I hadn't intended to write anything about health insurance reform, in large part because the debate has become so utterly poisonous, but also in part because I felt that the important issues have been adequately dealt with elsewhere. Well, there's something that isn't really being discussed and should be, because it cuts to the heart of how health insurance works, and may be the hinge upon which the PPACA (Patient Protection and Affordable Care Act) succeeds or fails. One would think that that would be discussed all over the place, but it's not, neither in the liberal press (which I read) nor in the conservative press (which I also read.) In fact, so little has the issue been mentioned anywhere that I've begun to think I'm missing something crucial.
So let me begin by reiterating what most people know or should know: Health insurance is a really lousy business. Profit levels in health insurance run from 2.5% to 5%, depending on who you're talking about and whose numbers you believe. Insurers are not making a lot of money, and what they do make they make only by doing everything in their power to exclude the people who need health insurance the most. Google "recission" and "purging" (sometimes called "reunderwriting") in a health insurance context if you don't believe me. Many people (including me) consider such practices tantamount to fraud, but that's not the point I want to make. The point is that even while making full use of recission and reunderwriting, the health insurers are earning maybe 3% profits on average.
Like I said, a lousy business.
So. Enter health care reform. Insurance companies will be required to take (and keep) all comers, irrespective of pre-existing conditions. That's called "guaranteed issue." To make it work, all people will be required to buy health insurance, including people who choose not to buy it today, typically because they're young and healthy. This requirement to buy insurance is the "individual mandate." The individual mandate enlarges the pool of the insured and thus the amount of money available to pay claims. Without the individual mandate, people would buy insurance only when they needed it, which really isn't "insurance" in any honest sense of the word. The pool of funds to pay claims would shrink, and claims would explode. The insurers would be gone like that.
Basically, the price of guaranteed issue is the individual mandate. You can't have the first without the second. I think this is well-understood and not controversial at all. The devil, as usual, is in the fine print. In the bill as passed, people who choose not to buy health insurance will be required to pay a minimum fine of $695 in any given year, or 2.5% of their income, whichever is greater. Those fined would still be able to get insurance when they needed it under the provisions of guaranteed issue. This in itself is a problem, because the cost of insurance is likely to be much higher than 2.5% of income for a huge number of people. 2.5% of a $100,000 annual salary is $2500--dare ya to find a policy for that. A guy making $100K could just pay the $2500 and buy a guaranteed-issue $7000/year policy as soon as the bad lab tests came back, thus saving $4500/year without any downside for all the years that he stays healthy, and pushing that saved cost onto the insured.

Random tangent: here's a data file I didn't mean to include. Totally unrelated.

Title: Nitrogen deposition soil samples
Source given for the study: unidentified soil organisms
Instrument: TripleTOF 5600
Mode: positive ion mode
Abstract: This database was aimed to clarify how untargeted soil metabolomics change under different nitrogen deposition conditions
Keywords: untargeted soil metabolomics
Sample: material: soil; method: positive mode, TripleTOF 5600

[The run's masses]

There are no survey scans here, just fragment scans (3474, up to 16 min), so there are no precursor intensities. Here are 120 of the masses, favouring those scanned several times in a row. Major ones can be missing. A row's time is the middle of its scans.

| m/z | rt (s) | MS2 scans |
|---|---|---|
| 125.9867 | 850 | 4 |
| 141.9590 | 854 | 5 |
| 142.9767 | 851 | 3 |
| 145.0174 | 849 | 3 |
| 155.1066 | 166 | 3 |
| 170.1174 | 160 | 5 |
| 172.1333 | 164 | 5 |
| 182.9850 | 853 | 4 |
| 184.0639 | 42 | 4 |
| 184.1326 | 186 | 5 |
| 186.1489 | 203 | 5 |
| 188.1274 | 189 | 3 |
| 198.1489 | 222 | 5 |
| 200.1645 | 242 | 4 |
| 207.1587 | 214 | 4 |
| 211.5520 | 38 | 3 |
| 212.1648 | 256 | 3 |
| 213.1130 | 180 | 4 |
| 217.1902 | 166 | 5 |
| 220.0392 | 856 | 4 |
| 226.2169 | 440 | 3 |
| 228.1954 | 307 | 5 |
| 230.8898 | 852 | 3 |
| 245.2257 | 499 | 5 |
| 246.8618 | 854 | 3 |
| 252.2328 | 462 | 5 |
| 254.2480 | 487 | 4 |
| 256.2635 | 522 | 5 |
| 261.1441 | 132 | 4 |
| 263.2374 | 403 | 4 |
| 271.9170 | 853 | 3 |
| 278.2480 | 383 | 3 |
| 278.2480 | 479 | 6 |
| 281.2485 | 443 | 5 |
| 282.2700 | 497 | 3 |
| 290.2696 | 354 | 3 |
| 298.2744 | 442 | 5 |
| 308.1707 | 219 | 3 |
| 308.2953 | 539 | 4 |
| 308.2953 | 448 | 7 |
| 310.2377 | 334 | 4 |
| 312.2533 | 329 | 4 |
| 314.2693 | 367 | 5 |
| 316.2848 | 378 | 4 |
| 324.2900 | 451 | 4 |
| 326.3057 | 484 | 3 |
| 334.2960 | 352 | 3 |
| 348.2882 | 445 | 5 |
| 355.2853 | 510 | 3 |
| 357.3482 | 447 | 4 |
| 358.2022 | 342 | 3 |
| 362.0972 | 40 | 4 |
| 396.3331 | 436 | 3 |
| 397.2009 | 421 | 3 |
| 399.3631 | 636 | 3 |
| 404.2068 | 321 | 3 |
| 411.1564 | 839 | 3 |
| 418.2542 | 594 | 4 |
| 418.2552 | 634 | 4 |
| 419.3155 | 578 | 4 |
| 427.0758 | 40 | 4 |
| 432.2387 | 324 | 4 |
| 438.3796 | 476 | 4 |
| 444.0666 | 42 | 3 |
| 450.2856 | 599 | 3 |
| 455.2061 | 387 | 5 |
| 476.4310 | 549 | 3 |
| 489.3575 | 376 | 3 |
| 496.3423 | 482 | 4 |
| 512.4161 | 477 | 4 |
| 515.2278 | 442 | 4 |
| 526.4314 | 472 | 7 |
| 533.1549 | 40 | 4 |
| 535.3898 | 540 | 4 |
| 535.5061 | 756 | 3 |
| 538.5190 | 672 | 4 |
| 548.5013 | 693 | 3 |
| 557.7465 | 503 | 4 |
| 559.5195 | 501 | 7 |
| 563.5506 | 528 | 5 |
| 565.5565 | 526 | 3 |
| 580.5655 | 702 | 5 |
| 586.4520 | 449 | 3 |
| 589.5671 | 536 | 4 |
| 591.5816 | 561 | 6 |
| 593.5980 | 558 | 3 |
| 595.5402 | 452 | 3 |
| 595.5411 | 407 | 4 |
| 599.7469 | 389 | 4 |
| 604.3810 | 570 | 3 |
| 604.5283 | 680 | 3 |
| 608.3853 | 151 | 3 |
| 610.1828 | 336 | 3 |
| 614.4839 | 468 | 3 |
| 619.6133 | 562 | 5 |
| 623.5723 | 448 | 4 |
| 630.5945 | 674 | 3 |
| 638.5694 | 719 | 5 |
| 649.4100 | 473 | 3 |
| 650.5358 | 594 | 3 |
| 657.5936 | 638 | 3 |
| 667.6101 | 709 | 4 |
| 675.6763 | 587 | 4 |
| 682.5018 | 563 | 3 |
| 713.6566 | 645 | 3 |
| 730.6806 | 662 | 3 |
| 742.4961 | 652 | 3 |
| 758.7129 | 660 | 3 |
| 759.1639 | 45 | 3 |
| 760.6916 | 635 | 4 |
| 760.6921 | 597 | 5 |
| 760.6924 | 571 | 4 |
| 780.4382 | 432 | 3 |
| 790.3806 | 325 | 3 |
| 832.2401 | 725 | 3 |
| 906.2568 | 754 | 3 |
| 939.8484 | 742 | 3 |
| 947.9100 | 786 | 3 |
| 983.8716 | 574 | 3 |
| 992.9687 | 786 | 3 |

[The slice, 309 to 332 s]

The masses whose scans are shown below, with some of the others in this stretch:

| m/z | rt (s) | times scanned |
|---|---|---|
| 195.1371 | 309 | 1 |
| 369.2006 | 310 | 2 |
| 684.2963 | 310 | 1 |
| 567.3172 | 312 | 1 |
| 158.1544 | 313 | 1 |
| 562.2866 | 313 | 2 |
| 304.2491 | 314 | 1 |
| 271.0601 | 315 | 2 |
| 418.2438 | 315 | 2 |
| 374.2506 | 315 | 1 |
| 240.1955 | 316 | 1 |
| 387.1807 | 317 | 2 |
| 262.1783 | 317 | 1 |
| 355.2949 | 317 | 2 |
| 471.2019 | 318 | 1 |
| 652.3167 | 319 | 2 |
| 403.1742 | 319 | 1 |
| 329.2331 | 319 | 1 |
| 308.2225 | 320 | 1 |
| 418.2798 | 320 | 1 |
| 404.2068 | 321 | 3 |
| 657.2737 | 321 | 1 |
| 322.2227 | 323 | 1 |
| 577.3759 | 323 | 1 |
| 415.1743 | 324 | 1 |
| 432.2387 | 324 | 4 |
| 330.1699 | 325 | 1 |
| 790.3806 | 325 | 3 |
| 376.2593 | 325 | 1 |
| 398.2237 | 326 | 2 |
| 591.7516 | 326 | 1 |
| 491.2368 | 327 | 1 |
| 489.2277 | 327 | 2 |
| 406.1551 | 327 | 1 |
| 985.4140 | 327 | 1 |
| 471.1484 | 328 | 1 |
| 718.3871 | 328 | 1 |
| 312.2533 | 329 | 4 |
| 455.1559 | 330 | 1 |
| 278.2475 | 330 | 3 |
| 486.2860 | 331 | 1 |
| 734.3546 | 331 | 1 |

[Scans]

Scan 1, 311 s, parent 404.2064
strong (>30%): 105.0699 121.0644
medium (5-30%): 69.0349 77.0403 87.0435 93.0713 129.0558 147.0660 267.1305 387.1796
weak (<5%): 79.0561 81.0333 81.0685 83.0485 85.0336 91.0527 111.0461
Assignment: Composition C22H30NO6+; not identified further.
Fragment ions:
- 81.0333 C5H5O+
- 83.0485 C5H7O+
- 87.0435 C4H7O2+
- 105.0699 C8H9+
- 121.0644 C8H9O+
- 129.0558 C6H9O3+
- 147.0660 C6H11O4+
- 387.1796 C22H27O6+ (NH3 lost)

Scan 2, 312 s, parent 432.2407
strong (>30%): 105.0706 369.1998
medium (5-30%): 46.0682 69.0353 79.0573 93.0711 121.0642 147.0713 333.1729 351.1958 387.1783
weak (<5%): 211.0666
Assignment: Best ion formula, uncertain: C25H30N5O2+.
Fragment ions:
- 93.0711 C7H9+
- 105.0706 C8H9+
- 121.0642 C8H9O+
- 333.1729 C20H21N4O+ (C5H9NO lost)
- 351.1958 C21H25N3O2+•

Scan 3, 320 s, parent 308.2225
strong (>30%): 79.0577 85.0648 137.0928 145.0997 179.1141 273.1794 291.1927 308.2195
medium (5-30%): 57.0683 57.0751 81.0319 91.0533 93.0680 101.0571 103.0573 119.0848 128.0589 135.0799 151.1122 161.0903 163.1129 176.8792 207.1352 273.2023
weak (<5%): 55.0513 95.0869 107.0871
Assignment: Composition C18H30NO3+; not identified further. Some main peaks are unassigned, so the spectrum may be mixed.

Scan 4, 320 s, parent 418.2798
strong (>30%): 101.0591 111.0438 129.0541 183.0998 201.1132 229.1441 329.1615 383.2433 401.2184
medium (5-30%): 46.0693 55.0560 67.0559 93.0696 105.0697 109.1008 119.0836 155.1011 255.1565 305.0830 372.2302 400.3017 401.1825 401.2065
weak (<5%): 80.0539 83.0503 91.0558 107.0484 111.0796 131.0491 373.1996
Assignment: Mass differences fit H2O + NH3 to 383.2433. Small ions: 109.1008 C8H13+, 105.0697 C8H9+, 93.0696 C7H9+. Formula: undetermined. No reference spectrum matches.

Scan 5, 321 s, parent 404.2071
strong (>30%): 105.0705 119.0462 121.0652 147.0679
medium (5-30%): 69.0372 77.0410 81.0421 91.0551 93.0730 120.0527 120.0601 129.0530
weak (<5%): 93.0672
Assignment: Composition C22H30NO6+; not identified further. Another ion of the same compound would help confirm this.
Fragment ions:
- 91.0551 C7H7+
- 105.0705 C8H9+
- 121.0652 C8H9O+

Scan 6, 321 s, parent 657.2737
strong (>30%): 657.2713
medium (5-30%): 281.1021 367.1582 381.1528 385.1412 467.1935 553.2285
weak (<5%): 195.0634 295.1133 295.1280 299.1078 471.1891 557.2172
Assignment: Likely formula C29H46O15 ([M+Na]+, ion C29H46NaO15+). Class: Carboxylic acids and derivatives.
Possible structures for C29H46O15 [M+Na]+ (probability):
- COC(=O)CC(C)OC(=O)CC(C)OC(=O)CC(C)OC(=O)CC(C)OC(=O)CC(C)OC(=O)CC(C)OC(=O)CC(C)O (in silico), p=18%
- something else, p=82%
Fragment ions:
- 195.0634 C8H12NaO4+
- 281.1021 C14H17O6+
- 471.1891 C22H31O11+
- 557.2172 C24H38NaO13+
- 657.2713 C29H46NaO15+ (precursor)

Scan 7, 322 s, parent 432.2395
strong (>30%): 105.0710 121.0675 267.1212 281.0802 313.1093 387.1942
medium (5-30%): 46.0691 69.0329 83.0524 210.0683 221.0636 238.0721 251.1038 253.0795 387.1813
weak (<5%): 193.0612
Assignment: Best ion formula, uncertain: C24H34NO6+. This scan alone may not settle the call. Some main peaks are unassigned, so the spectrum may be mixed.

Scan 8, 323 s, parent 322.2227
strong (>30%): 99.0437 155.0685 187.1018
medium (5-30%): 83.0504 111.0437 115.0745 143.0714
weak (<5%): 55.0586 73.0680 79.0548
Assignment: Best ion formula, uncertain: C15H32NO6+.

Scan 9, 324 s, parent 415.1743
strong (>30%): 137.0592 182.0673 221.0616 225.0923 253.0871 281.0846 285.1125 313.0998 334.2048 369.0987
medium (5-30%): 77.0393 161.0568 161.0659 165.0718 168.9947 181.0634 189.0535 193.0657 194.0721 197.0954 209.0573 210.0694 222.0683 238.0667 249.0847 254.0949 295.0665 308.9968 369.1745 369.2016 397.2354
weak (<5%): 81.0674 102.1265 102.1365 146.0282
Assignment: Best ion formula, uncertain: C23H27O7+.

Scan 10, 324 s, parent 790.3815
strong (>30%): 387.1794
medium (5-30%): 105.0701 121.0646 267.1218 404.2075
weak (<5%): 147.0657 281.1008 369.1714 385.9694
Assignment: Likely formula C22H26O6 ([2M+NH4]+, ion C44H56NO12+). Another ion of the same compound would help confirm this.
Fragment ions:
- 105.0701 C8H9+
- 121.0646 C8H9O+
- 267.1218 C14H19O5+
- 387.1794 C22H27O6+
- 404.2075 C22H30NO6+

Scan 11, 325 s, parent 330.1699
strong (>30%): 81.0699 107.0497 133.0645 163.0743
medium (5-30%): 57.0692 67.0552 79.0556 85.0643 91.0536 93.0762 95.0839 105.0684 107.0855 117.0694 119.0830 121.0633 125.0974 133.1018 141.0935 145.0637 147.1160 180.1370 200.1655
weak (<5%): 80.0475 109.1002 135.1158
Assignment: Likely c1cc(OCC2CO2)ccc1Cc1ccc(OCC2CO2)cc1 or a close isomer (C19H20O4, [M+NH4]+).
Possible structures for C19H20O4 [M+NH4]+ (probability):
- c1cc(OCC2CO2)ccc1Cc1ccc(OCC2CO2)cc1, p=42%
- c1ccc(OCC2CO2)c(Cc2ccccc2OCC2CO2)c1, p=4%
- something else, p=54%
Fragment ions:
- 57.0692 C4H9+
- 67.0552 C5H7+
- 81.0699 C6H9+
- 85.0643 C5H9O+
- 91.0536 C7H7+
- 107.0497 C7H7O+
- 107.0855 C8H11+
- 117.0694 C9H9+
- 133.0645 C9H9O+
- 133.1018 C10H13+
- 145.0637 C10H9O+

I think this is dangerous. It's not being talked about enough, but it's being talked about a little, in a few relatively large publications. However, it's not why I'm writing this entry.
A few weeks ago, I read an article by Timothy Noah in Slate about this very issue. Noah's thrust was elsewhere, but my jaw dropped when I read Noah quoting from the health care reform bill itself. I clicked through to the monster PDF text of the final bill as passed, to verify what he had said. I blinked. I rubbed my eyes. I got up and went to the fridge for some diet ginger ale. I came back, and it was still there:
In the case of any failure by a taxpayer to timely pay any penalty imposed by this section, such taxpayer shall not be subject to any criminal prosecution or penalty with respect to such failure.
This from page 336 of the bill as it was passed. On the same page, there is a provision that the government may not
(i) file notice of lien with respect to any property of a taxpayer by reason of any failure to pay the penalty imposed by this section, or (ii) levy on any such property with respect to such failure.
Read those quotes again. The bill outlaws its own enforcement. If you refuse to buy insurance and refuse to pay the fine for not buying insurance...nothing happens. The individual mandate is thus unenforceable, but you can lay odds that guaranteed issue will be mercilessly enforced against the insurance companies. I'm sure there's some legal interpretation to be done here, but Noah's point is that there is considerable temptation for mass civil disobedience on the individual mandate without any downside for those disobeying. What he doesn't say is that such mass civil disobedience could lead to the collapse of the private health insurance industry.
Others in the blogosphere have begun to notice this in the last few days. But why hasn't it shown up in the major media? You'd think the Wall Street Journal would be screaming about it in every other issue. Didn't anybody actually read the bill?
Don't answer that.